Patton Oswalt might be the ideal comedian to play Las Vegas right now—one who embodies the idea that the show must go on. The veteran stand-up comic, writer, actor and voice-over expert lost his wife, writer Michelle McNamara, when she died suddenly at age 46 last year, leaving him to raise their 8-year-old daughter. (Oswalt remarried earlier this month). He digs deep into his difficult year in the new Netflix special Annihilation, a groundbreaking performance equally hilarious and sad. He’ll donate half of his pay from this week’s performance at the Joint at the Hard Rock Hotel to the Las Vegas Victims’ Fund.
It’s been a while since you performed in Las Vegas. I used to come [often] back in the day, at the Riviera and other [places]. I’ve done a couple events where I was hosting at the Hard Rock [Hotel], but I don’t think I’ve ever gone out there like this, with me as the show. I’m the headliner, and that’s a little unnerving. This is Vegas. That’s a big deal.
Years ago you gave a speech to the graduating class at your high school in which you told them about the five environments, a lesson about seeing the world and finding where you will thrive. Is Las Vegas an environment where you fit? I like visiting Las Vegas, but I can’t stay there for a longer amount of time. It’s the rhythm of it. Some people really thrive there, and I’m great for a couple of days. But I’ve been there from Sunday to Sunday doing shows, and it gets a little much for me. The neon desert is not where I thrive.
I was really affected by watching Annihilation because it was just a few weeks after the Route 91 shooting and I think we were all trying to figure out how to move on and be Vegas again after that. Your stories about the loss of your wife, and talking about that onstage, provided some helpful perspective. The more I read about these incidents, the more they affect me, too—Boston and Newtown [Connecticut] and all of them, but there’s something more, another dimension of horrificness with Las Vegas, probably because of me being an entertainer. It reminded me of the Eagles of Death Metal at the Bataclan. It must have been such a nightmare, that thing of, I just don’t know what to do. It seems like every week people are just having their faces shoved through the dirt right in front of me and we all are wondering what we’re supposed to do at this point. From the top down, with our current government, there’s very much an open feeling of, “You guys are on your own.” It’s a horrible feeling. Sorry, we are talking lots of doom and gloom, and I’m supposed to be promoting a comedy show.
You never reuse material once you’ve performed it in a TV comedy special, but it seems like the personal and political themes from Annihilation could keep showing up in your act. Well, I hope the Trump stuff doesn’t last, because I hope he’s gone soon. I don’t want four more years of Trump material. People used to tell me, “You’re going to miss George W. Bush,” for the same reason, but I’d say, “Eh, I’d rather not be torturing people and have our money be on fire.” The tradeoff isn’t worth it. I hope to work in more general themes rather than speaking on the outrage or depression of the moment, but we’ll see.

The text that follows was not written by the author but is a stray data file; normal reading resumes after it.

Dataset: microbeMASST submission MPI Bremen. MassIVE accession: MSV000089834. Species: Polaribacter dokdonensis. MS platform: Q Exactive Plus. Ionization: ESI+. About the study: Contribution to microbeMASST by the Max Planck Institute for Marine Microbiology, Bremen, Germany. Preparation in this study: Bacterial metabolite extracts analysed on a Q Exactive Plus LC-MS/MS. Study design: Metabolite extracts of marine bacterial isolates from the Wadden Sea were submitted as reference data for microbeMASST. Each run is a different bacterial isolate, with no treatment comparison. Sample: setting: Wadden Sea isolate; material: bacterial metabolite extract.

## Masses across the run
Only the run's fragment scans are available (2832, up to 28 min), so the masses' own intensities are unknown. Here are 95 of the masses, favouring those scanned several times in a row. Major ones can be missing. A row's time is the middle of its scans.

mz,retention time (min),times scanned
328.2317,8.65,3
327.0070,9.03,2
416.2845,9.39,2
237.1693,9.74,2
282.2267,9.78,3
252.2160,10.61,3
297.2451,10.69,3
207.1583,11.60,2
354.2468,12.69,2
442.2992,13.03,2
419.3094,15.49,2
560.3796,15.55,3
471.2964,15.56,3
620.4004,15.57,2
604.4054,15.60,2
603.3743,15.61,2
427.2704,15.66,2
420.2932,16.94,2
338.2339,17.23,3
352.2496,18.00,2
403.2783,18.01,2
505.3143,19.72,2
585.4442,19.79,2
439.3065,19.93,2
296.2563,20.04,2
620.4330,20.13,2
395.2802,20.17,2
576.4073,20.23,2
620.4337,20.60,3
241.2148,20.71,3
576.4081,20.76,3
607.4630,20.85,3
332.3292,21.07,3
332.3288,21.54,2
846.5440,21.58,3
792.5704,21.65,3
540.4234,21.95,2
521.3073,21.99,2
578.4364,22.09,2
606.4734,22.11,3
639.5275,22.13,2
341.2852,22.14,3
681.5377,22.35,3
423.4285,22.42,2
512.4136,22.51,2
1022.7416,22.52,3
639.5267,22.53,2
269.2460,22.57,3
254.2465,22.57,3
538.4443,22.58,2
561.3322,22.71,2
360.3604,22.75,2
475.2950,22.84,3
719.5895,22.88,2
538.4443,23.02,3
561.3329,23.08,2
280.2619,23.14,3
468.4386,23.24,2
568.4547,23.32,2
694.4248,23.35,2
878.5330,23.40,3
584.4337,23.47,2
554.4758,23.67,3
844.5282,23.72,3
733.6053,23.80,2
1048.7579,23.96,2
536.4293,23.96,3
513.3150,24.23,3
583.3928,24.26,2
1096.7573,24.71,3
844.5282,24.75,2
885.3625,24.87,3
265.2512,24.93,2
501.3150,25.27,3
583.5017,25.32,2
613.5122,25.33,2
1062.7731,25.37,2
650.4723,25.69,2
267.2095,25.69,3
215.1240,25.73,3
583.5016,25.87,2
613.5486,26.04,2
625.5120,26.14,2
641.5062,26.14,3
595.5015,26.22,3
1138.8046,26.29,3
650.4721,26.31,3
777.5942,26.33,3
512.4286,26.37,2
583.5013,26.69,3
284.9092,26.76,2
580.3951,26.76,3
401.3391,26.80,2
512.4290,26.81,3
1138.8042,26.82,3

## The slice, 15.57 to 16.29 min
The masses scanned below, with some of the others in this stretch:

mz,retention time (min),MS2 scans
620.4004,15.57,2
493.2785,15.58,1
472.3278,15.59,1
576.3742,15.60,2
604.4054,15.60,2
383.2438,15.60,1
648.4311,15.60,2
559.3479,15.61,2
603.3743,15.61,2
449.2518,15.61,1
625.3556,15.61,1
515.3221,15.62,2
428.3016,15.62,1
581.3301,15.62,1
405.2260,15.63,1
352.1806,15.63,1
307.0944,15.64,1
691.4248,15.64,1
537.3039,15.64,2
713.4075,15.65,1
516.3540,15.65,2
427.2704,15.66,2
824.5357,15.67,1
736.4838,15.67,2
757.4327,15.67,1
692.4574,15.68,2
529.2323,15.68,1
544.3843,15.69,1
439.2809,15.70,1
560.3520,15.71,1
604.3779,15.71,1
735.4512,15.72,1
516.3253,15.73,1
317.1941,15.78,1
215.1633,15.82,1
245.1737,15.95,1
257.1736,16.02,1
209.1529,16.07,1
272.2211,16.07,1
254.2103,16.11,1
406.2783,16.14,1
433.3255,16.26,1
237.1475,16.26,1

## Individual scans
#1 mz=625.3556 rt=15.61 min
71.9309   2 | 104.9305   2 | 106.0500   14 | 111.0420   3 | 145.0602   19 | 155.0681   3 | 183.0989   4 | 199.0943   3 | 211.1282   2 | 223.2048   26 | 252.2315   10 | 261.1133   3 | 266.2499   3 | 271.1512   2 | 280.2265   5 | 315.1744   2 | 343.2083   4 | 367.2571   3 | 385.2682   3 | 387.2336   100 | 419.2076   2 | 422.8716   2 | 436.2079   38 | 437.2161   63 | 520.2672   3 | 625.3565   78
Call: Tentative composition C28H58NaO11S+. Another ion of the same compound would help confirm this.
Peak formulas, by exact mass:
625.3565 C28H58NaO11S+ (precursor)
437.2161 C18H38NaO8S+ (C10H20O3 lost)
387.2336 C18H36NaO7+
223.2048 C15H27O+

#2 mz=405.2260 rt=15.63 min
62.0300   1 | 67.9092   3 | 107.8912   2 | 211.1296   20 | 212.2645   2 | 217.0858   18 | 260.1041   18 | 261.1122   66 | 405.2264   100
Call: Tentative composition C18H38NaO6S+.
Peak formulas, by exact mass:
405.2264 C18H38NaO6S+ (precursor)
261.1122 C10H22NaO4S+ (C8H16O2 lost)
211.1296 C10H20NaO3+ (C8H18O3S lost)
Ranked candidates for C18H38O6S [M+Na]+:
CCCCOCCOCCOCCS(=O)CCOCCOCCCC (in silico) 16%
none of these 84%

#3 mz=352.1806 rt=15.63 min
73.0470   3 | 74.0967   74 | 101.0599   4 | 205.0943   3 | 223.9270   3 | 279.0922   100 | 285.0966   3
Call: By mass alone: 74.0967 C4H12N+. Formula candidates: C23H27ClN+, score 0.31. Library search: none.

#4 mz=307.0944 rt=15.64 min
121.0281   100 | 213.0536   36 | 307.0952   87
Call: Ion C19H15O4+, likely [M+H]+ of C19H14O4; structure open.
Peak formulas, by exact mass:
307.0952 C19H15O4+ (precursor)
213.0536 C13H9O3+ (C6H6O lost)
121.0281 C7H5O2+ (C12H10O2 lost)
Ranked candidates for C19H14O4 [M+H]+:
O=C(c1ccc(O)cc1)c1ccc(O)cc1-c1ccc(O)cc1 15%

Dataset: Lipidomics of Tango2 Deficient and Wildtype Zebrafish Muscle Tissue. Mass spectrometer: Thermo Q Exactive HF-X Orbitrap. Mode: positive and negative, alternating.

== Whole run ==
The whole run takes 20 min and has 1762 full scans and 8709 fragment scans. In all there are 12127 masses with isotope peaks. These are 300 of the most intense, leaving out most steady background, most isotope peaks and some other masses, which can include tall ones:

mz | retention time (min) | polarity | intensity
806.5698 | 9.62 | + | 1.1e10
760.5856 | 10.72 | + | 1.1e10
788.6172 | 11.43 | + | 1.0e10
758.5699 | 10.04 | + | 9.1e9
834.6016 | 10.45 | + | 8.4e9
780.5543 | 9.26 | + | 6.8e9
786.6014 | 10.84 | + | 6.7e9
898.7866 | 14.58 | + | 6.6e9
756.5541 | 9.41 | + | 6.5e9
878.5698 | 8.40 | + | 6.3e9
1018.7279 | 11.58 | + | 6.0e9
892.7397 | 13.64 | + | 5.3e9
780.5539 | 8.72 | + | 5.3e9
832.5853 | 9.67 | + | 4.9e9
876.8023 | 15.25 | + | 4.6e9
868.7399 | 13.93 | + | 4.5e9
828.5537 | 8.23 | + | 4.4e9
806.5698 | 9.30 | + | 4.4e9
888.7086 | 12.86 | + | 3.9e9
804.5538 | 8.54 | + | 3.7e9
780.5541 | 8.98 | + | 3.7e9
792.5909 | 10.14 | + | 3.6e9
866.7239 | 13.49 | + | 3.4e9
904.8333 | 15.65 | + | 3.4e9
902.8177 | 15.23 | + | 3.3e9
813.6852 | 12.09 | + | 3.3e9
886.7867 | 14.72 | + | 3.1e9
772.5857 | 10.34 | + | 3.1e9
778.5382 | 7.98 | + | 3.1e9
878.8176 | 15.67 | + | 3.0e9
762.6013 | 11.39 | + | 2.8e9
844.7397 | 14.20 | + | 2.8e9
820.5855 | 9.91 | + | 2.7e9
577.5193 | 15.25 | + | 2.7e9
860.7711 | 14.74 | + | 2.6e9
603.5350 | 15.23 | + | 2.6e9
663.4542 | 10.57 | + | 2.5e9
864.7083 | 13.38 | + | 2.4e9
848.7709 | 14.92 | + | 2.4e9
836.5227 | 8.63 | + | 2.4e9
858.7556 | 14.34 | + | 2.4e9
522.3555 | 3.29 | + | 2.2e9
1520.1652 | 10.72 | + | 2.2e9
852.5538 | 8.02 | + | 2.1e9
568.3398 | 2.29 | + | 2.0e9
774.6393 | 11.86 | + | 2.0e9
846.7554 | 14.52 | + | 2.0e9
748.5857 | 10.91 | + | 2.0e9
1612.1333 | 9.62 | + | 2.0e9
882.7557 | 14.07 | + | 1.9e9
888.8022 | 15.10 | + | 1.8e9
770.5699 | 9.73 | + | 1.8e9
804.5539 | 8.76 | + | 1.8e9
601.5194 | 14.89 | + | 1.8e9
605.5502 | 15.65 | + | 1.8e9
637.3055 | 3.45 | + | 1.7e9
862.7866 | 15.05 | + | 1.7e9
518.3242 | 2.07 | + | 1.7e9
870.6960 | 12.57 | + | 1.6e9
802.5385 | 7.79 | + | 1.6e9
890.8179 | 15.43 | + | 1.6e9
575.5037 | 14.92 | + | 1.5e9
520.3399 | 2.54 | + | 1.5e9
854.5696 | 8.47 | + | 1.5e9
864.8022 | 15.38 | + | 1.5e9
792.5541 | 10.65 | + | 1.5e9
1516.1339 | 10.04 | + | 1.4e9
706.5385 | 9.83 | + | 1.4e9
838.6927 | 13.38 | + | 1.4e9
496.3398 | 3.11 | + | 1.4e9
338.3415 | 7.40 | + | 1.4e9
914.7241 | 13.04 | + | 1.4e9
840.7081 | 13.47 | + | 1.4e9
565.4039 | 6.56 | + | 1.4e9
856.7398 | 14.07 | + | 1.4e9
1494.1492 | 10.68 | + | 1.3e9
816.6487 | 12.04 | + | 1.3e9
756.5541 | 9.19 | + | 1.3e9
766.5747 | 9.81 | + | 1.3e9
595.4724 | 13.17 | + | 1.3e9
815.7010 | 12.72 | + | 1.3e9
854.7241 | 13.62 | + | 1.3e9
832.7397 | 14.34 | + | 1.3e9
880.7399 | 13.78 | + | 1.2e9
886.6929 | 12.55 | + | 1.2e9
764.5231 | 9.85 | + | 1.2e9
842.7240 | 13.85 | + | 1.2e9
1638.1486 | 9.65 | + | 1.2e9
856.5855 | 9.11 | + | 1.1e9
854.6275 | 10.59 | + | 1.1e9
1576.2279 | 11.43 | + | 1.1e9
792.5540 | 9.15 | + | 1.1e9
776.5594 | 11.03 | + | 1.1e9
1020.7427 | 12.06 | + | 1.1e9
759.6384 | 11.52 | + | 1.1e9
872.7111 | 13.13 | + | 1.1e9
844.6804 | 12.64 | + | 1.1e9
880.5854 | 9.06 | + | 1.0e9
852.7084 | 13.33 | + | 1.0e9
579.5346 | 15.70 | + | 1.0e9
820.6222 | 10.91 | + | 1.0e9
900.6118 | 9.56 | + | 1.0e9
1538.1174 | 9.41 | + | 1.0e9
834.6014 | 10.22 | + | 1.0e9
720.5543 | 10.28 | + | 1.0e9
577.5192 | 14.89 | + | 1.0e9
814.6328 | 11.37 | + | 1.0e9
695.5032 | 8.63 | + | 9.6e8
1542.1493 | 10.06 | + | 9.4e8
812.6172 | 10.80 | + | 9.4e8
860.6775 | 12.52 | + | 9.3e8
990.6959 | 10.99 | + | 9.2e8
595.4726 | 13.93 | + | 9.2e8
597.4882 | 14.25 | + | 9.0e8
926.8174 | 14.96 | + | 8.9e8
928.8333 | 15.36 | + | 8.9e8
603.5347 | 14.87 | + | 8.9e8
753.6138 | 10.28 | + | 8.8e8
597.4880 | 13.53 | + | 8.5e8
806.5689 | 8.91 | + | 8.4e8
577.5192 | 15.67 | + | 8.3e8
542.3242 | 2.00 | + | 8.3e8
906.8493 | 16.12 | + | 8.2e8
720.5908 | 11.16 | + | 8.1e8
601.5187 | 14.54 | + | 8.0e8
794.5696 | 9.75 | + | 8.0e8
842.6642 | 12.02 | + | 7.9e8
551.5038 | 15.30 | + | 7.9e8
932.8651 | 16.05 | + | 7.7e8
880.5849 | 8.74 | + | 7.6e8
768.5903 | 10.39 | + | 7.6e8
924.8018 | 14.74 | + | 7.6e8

There’s also the expectation of Trump jokes. Is it difficult to focus your comedy in another direction when it’s such a dominant topic? If anything it forces you as a comedian or writer to be even more present or aware of the little moments in life between people rather than the macro-outrages you’re checking out on Twitter every day. Maybe one good thing that comes out of this is that we have to be more tuned into life. … Annihilation was so inward-looking, but maybe by being so specific, it becomes universal, and [people] will find parallels with their own lives. There are different ways to approach connectivity when you’re onstage, and there’s no one way that’s right or wrong. One way is to lose yourself, and another is to amplify yourself, but each can lead to a deeper connection to the audience.
What do you have coming up as far as film and TV projects? You’re in a movie next year called Sorry to Bother You that has an interesting story—a black telemarketer who makes his voice sound white. That’s Boots Riley’s film. I don’t want to say what we did, because it’s kind of a surprise. I have a series coming to Syfy called Happy! with Chris Meloni. And right now, that’s kind of it. The other stuff is very embryonic, and I don’t want to talk about it yet until it’s fully formed.
Is directing a film still a big goal? Yes. Eventually I will direct films. It will happen. I just don’t know when.
Patton Oswalt December 2, 9 p.m., $70-$110. The Joint, 702-693-5000.